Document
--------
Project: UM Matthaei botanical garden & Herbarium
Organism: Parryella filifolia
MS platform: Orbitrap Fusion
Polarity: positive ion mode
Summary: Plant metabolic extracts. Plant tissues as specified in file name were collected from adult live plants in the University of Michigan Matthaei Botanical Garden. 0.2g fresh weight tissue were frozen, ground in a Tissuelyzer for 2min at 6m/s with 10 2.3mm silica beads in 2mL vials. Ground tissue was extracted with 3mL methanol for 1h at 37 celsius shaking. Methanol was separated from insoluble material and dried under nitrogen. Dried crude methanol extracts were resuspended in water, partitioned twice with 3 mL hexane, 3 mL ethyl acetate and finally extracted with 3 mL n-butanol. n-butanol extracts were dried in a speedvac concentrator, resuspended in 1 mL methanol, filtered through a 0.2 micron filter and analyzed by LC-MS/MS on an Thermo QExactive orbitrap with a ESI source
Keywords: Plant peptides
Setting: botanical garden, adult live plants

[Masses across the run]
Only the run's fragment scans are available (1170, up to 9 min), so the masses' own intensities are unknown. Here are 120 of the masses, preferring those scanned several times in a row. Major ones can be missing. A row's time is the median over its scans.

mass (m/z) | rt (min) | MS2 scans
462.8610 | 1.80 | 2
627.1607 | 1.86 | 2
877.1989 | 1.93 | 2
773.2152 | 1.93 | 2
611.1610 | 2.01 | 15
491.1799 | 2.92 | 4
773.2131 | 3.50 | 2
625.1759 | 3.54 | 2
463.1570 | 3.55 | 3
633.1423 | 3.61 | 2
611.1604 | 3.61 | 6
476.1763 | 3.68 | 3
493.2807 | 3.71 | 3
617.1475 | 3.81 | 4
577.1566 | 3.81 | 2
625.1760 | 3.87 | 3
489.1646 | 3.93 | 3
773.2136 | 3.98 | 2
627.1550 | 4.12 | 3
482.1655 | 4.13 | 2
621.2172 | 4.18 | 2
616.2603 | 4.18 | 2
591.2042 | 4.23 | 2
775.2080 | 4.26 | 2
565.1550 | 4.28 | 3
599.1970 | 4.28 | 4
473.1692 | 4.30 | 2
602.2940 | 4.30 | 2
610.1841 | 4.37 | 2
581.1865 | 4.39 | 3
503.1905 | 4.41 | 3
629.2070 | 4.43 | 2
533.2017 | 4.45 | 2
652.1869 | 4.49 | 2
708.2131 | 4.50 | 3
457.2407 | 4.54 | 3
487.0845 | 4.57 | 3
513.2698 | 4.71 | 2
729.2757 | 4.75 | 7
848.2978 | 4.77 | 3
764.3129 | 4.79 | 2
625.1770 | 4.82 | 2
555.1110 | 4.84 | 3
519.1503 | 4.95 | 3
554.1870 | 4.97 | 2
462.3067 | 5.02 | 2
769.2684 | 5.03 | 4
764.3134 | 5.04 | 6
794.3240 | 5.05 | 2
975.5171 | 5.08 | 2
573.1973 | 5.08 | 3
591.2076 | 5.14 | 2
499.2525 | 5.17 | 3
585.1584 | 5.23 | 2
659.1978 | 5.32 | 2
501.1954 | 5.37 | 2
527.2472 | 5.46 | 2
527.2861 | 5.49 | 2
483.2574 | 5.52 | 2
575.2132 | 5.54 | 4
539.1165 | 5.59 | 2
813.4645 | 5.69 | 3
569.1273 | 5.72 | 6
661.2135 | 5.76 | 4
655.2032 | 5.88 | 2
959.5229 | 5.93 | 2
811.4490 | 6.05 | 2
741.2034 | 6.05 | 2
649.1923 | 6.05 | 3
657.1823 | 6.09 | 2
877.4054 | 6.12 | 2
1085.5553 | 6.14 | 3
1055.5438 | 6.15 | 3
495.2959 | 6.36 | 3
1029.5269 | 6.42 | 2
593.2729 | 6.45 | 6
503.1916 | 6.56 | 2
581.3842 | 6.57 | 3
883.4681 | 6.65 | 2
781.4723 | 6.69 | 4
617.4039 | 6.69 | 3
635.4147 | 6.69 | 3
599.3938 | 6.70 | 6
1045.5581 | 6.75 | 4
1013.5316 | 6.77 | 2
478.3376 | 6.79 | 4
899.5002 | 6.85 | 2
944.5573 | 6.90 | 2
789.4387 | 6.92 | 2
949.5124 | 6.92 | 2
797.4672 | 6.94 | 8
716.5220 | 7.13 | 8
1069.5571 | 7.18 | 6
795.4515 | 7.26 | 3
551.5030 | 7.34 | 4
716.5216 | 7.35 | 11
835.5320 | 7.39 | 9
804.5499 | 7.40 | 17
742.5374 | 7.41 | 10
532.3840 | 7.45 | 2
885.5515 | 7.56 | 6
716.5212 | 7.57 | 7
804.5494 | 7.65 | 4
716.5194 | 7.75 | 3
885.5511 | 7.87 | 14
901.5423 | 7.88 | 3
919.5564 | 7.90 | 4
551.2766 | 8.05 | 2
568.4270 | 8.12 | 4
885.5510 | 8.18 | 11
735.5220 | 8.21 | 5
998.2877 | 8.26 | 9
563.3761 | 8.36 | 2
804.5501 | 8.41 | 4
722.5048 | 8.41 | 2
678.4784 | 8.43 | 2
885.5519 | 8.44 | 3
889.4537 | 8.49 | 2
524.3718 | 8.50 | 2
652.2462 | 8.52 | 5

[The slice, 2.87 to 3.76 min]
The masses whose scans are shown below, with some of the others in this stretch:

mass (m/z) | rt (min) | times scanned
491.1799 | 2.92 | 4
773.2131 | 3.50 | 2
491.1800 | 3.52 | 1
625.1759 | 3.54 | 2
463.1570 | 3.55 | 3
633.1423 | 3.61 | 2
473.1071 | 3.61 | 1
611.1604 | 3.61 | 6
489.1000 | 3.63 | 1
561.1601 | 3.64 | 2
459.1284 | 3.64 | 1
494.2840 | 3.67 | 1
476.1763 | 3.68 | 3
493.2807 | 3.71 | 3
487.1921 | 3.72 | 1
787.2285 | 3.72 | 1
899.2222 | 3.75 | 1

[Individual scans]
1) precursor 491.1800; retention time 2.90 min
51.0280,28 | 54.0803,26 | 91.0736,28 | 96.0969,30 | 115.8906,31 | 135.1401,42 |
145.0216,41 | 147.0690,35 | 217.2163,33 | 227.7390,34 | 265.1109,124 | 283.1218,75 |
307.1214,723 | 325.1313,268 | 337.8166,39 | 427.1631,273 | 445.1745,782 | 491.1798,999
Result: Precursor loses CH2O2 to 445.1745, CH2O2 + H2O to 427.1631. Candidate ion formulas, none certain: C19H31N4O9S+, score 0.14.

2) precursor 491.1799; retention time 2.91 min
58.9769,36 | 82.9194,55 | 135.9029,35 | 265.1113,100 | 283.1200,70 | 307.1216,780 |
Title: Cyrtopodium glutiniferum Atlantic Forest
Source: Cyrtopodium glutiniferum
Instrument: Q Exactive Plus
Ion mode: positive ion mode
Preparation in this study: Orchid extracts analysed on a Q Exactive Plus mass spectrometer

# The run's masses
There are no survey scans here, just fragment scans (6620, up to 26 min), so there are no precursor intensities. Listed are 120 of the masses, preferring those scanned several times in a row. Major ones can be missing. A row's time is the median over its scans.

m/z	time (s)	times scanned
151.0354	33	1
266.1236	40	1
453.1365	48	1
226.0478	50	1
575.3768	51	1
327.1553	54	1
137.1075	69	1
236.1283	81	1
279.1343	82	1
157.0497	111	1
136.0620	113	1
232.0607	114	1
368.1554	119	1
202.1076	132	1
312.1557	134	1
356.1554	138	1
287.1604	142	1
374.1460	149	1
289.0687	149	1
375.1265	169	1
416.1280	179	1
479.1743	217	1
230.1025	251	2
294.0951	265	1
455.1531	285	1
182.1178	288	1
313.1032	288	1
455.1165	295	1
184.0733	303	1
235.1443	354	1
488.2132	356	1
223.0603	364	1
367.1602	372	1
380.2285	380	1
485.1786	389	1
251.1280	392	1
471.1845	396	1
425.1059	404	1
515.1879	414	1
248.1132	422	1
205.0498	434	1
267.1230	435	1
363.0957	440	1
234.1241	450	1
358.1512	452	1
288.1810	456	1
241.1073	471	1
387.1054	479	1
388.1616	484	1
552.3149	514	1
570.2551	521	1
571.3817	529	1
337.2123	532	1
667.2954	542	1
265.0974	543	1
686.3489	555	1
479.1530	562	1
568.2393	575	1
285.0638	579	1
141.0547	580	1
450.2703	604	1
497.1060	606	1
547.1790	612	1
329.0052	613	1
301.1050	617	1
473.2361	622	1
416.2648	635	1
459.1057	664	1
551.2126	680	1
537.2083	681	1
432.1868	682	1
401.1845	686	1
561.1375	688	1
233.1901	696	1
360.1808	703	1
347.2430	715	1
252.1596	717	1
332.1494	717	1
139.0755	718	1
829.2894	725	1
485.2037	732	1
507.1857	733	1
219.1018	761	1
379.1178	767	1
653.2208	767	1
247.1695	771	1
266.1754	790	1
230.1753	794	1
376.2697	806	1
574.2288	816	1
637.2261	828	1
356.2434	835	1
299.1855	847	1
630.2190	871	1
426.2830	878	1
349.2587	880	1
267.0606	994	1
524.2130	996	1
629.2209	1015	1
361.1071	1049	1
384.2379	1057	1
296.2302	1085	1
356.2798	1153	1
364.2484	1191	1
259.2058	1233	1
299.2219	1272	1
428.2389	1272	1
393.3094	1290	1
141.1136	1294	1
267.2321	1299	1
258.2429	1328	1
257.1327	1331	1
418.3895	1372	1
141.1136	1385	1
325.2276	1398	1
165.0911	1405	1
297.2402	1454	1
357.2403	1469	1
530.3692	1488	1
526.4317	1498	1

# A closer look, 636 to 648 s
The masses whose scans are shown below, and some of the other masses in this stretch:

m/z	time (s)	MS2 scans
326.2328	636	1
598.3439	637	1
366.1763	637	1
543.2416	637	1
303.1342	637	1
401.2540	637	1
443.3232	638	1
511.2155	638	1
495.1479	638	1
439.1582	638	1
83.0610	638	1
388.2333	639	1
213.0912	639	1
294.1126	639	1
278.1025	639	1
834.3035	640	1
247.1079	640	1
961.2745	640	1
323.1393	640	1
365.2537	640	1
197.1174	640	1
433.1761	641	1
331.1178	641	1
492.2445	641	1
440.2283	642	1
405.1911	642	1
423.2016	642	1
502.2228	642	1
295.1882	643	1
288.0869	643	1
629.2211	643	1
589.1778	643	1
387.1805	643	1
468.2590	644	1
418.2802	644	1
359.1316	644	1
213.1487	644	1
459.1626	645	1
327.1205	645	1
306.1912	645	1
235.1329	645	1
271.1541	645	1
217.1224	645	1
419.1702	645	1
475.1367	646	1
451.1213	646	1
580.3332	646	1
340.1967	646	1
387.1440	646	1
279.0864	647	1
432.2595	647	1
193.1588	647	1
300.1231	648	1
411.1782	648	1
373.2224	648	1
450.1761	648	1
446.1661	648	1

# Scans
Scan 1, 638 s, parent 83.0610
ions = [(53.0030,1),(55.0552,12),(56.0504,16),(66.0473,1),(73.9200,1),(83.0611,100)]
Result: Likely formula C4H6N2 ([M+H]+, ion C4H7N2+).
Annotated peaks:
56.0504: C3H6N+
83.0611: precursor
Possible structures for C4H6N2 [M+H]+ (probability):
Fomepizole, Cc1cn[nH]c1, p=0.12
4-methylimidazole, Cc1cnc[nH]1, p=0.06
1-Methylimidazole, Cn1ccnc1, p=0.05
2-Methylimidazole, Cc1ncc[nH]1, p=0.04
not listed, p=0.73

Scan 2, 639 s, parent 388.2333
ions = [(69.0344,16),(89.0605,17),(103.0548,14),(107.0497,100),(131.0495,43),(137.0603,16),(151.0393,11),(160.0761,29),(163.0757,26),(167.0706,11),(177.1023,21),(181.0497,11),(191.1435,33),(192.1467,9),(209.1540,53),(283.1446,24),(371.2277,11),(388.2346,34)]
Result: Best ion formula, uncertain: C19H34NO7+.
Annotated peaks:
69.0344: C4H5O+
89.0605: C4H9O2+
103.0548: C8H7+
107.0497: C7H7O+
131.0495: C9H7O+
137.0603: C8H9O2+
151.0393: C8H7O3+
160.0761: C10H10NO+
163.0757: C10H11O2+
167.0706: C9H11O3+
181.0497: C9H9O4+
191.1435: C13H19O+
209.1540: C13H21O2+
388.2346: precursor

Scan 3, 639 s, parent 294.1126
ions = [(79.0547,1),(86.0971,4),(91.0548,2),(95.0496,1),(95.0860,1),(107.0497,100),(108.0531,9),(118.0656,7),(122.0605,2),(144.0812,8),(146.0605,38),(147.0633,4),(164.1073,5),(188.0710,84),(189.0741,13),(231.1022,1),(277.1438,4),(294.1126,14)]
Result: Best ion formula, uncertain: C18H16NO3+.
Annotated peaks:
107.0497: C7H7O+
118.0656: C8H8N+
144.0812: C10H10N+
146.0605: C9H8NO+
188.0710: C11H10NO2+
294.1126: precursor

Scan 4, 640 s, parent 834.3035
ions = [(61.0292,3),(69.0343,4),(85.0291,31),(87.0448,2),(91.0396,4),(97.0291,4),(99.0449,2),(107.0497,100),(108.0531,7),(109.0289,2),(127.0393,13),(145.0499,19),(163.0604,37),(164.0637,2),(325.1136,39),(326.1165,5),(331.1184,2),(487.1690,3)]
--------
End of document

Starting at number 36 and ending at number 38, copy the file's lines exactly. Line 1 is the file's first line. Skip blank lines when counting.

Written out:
599.1970 | 4.28 | 4
473.1692 | 4.30 | 2
602.2940 | 4.30 | 2